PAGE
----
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Diana Eng’s Yagi Antenna Project in MAKE Volume 24

Listeningtosatellites

current_Volume_bug.jpg“One of my favorite things to do is talk with other ham radio operators through satellites or the International Space Station (ISS). To do this, I stand on a rooftop and tune a handheld multiband radio while tracing the orbit of a satellite or the ISS with my homemade yagi antenna.”

So says Diana Eng, the author of “Listening to Satellites” in MAKE Volume 24 (our “DIY Space” issue). Diana, like many contributors to MAKE, is a “broad-spectrum” enthusiast. She is best known for her beautiful and tech-enhanced fashions, seen on her appearance as a contestant on Project Runway. She is also a jewelry designer. (My wife’s favorite necklace is a Diana Eng creation that uses a couple of reed switches as a pendant.) And she is also a licensed amateur radio operator who loves to make her own ham radio equipment. In her article in this volume, Diana shows how to make a “yagi antenna,” which offers much better reception than a standard whip antenna, and costs about $25 to make.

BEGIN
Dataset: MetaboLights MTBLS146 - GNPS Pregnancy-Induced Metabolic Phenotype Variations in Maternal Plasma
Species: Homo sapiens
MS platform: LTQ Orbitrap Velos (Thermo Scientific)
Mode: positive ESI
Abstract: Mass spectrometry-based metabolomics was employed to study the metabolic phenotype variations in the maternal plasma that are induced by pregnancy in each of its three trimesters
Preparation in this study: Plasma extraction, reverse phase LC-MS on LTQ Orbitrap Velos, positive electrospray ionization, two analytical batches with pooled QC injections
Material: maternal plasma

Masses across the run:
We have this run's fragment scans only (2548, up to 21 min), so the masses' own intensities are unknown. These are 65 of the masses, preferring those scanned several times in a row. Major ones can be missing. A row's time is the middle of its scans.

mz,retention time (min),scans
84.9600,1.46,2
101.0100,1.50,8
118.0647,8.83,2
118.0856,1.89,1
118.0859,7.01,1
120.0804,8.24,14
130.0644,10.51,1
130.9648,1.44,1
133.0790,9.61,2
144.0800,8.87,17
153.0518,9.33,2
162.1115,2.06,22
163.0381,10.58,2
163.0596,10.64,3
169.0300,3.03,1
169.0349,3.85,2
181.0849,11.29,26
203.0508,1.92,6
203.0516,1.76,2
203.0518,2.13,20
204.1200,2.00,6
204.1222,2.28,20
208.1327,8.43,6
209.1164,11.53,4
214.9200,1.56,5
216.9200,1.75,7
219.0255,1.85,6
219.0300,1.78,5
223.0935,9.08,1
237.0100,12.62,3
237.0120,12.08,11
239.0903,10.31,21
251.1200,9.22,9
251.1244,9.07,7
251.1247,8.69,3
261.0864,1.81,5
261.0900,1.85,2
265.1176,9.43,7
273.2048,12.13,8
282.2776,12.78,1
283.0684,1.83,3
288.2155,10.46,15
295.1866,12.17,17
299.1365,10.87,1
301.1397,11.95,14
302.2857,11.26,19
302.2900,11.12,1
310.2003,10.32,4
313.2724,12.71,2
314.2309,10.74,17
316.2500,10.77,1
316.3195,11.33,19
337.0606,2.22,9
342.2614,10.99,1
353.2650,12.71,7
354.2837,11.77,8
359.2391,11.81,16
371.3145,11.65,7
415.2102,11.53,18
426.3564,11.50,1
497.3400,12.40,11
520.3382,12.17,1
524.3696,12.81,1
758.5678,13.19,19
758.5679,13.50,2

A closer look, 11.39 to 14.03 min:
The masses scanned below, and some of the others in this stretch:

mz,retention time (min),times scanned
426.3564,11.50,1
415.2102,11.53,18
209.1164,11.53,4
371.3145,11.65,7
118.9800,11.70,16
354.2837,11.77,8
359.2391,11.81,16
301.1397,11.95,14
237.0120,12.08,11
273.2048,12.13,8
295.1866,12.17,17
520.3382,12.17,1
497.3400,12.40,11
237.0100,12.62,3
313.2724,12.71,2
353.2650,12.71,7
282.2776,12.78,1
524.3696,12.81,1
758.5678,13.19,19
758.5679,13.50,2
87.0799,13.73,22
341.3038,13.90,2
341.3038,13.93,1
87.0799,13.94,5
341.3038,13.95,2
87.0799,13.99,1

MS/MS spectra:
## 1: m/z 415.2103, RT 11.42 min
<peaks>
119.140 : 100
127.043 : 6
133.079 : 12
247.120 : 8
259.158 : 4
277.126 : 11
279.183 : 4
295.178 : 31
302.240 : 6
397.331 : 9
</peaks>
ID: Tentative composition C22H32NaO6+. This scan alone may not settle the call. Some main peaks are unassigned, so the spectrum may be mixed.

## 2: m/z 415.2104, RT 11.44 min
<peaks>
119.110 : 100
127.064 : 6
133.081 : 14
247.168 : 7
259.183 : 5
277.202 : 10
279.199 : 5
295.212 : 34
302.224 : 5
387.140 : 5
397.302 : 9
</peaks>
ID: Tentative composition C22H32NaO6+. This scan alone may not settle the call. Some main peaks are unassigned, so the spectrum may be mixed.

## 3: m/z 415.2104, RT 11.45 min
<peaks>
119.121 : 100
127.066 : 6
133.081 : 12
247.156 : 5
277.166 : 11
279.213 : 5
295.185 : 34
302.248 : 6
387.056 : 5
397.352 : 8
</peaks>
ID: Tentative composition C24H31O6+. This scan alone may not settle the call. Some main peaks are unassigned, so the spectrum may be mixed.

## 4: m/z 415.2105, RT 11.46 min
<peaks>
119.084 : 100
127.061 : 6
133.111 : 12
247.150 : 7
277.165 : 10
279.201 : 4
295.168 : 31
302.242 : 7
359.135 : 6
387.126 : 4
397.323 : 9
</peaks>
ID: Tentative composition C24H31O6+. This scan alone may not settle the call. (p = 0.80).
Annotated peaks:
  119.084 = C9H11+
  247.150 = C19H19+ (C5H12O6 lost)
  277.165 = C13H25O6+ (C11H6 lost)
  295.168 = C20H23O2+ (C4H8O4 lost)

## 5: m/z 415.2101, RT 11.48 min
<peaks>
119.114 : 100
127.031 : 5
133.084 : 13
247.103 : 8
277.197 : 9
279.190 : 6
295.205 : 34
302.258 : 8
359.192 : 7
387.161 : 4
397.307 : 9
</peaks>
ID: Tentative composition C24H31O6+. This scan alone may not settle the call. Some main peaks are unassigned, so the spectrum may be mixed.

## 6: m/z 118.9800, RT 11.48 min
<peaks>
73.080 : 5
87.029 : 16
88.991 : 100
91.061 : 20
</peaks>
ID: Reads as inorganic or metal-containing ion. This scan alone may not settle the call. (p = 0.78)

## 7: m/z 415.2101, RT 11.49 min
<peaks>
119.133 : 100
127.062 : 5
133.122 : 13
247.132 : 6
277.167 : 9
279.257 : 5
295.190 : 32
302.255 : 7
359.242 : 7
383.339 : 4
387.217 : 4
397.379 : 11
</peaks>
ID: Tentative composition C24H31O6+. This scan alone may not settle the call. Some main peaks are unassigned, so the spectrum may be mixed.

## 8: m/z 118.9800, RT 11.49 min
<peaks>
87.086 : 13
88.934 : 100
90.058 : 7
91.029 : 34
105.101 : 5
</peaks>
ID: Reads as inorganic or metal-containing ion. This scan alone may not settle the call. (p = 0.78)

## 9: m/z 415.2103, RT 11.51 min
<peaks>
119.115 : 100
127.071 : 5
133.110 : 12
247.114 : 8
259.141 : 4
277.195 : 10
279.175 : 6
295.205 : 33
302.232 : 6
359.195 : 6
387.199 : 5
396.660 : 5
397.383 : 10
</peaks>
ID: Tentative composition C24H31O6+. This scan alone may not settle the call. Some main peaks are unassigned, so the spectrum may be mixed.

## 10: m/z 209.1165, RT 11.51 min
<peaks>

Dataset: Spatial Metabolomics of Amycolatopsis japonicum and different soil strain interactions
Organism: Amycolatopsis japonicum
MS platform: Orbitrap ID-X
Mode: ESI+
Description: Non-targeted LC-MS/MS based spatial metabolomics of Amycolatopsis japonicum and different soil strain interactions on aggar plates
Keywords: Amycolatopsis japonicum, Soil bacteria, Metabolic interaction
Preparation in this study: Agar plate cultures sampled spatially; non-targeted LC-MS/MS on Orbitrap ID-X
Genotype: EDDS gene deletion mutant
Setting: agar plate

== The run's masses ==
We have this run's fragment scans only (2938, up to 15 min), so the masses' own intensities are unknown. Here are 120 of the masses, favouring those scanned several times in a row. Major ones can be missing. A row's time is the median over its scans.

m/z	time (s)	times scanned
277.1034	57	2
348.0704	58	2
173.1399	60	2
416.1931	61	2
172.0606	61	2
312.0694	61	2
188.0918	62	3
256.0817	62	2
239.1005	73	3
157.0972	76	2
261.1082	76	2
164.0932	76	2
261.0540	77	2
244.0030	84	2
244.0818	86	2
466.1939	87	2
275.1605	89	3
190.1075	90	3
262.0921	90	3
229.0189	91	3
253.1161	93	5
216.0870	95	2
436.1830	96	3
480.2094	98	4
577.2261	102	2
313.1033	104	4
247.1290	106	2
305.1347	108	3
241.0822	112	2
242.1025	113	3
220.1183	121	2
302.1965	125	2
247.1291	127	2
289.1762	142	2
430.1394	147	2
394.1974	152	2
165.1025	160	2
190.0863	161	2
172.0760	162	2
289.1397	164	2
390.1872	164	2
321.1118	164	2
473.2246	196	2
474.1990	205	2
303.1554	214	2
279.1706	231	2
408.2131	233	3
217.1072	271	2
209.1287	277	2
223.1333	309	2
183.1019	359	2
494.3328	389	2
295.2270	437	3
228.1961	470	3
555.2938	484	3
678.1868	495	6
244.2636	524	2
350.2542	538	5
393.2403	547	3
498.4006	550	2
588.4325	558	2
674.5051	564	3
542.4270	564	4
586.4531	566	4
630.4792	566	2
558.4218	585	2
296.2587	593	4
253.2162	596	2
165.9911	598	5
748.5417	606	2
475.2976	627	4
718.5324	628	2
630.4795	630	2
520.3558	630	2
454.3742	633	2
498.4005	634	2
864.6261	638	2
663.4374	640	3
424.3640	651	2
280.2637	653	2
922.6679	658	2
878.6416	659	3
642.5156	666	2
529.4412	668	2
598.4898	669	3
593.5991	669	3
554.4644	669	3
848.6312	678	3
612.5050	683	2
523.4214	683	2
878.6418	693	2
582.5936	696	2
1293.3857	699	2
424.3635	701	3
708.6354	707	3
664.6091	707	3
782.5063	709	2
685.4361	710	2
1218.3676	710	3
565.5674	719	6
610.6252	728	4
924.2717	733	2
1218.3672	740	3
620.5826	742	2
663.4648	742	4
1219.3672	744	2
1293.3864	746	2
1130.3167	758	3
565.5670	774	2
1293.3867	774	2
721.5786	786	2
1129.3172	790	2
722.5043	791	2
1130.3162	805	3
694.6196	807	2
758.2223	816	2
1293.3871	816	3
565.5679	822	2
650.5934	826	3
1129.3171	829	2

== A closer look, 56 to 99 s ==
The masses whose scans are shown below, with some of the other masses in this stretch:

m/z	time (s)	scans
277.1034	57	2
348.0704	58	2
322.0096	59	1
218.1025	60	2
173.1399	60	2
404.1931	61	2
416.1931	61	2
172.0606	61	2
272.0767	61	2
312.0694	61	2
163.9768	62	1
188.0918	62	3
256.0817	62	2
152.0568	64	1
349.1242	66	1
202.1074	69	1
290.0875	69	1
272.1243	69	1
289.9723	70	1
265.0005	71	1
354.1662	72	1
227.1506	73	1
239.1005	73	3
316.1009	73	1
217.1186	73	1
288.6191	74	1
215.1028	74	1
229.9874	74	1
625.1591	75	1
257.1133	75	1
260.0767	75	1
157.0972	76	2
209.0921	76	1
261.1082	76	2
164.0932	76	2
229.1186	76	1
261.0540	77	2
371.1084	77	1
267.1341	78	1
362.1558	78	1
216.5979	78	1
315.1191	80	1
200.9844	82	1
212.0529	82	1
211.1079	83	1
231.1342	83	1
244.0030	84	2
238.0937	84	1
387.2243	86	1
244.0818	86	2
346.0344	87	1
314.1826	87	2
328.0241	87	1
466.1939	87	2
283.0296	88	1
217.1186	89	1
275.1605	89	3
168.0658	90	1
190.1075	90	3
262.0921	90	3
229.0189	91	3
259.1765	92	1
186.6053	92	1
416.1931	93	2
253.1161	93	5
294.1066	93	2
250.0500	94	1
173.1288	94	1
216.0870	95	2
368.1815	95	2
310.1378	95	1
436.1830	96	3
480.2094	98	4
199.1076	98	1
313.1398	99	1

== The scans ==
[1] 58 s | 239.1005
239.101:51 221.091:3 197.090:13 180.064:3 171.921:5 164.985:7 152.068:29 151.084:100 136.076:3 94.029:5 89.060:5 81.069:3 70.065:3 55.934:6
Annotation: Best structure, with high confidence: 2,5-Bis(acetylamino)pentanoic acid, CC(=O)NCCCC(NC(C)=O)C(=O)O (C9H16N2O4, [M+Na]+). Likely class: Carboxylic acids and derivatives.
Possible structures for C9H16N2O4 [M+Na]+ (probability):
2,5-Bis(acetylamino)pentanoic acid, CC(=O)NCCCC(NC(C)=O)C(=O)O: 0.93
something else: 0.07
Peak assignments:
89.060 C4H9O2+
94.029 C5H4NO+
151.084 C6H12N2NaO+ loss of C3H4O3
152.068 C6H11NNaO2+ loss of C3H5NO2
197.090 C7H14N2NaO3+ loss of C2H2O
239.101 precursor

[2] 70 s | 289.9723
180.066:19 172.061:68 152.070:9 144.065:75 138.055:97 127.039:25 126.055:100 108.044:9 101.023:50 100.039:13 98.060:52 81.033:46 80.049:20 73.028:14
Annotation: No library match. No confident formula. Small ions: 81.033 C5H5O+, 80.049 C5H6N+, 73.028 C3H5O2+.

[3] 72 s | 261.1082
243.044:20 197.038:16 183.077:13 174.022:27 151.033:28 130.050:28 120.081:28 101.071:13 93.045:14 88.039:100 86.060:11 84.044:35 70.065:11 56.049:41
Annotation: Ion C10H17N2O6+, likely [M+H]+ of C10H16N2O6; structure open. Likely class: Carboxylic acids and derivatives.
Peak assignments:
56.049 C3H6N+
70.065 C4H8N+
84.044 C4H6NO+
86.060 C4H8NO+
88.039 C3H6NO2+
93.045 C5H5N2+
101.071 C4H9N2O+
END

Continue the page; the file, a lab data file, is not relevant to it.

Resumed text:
Diane’s article includes a section on “hamspeak,” which is jargon for the jargon that hams use when they chat with each other. It will come in handy when you use your antenna to tune into shortwave radio conversations. For now, I’ll sign out with an “88” and a “73.”

Check out MAKE Volume 24:

MAKE blasts into orbit and beyond with our DIY SPACE issue. Put your own satellite in orbit, launch a stratosphere balloon probe, and analyze galaxies for $20 with an easy spectrograph! We talk to the rocket mavericks reinventing the space industry, and renegade NASA hackers making smartphone robots and Lego satellites. This, plus a full payload of other cool DIY projects, from a helium-balloon camera that’s better than Google Earth, to an electromagnetic levitator that shoots aluminum rings, and much more. MAKE Volume 24, on sale now.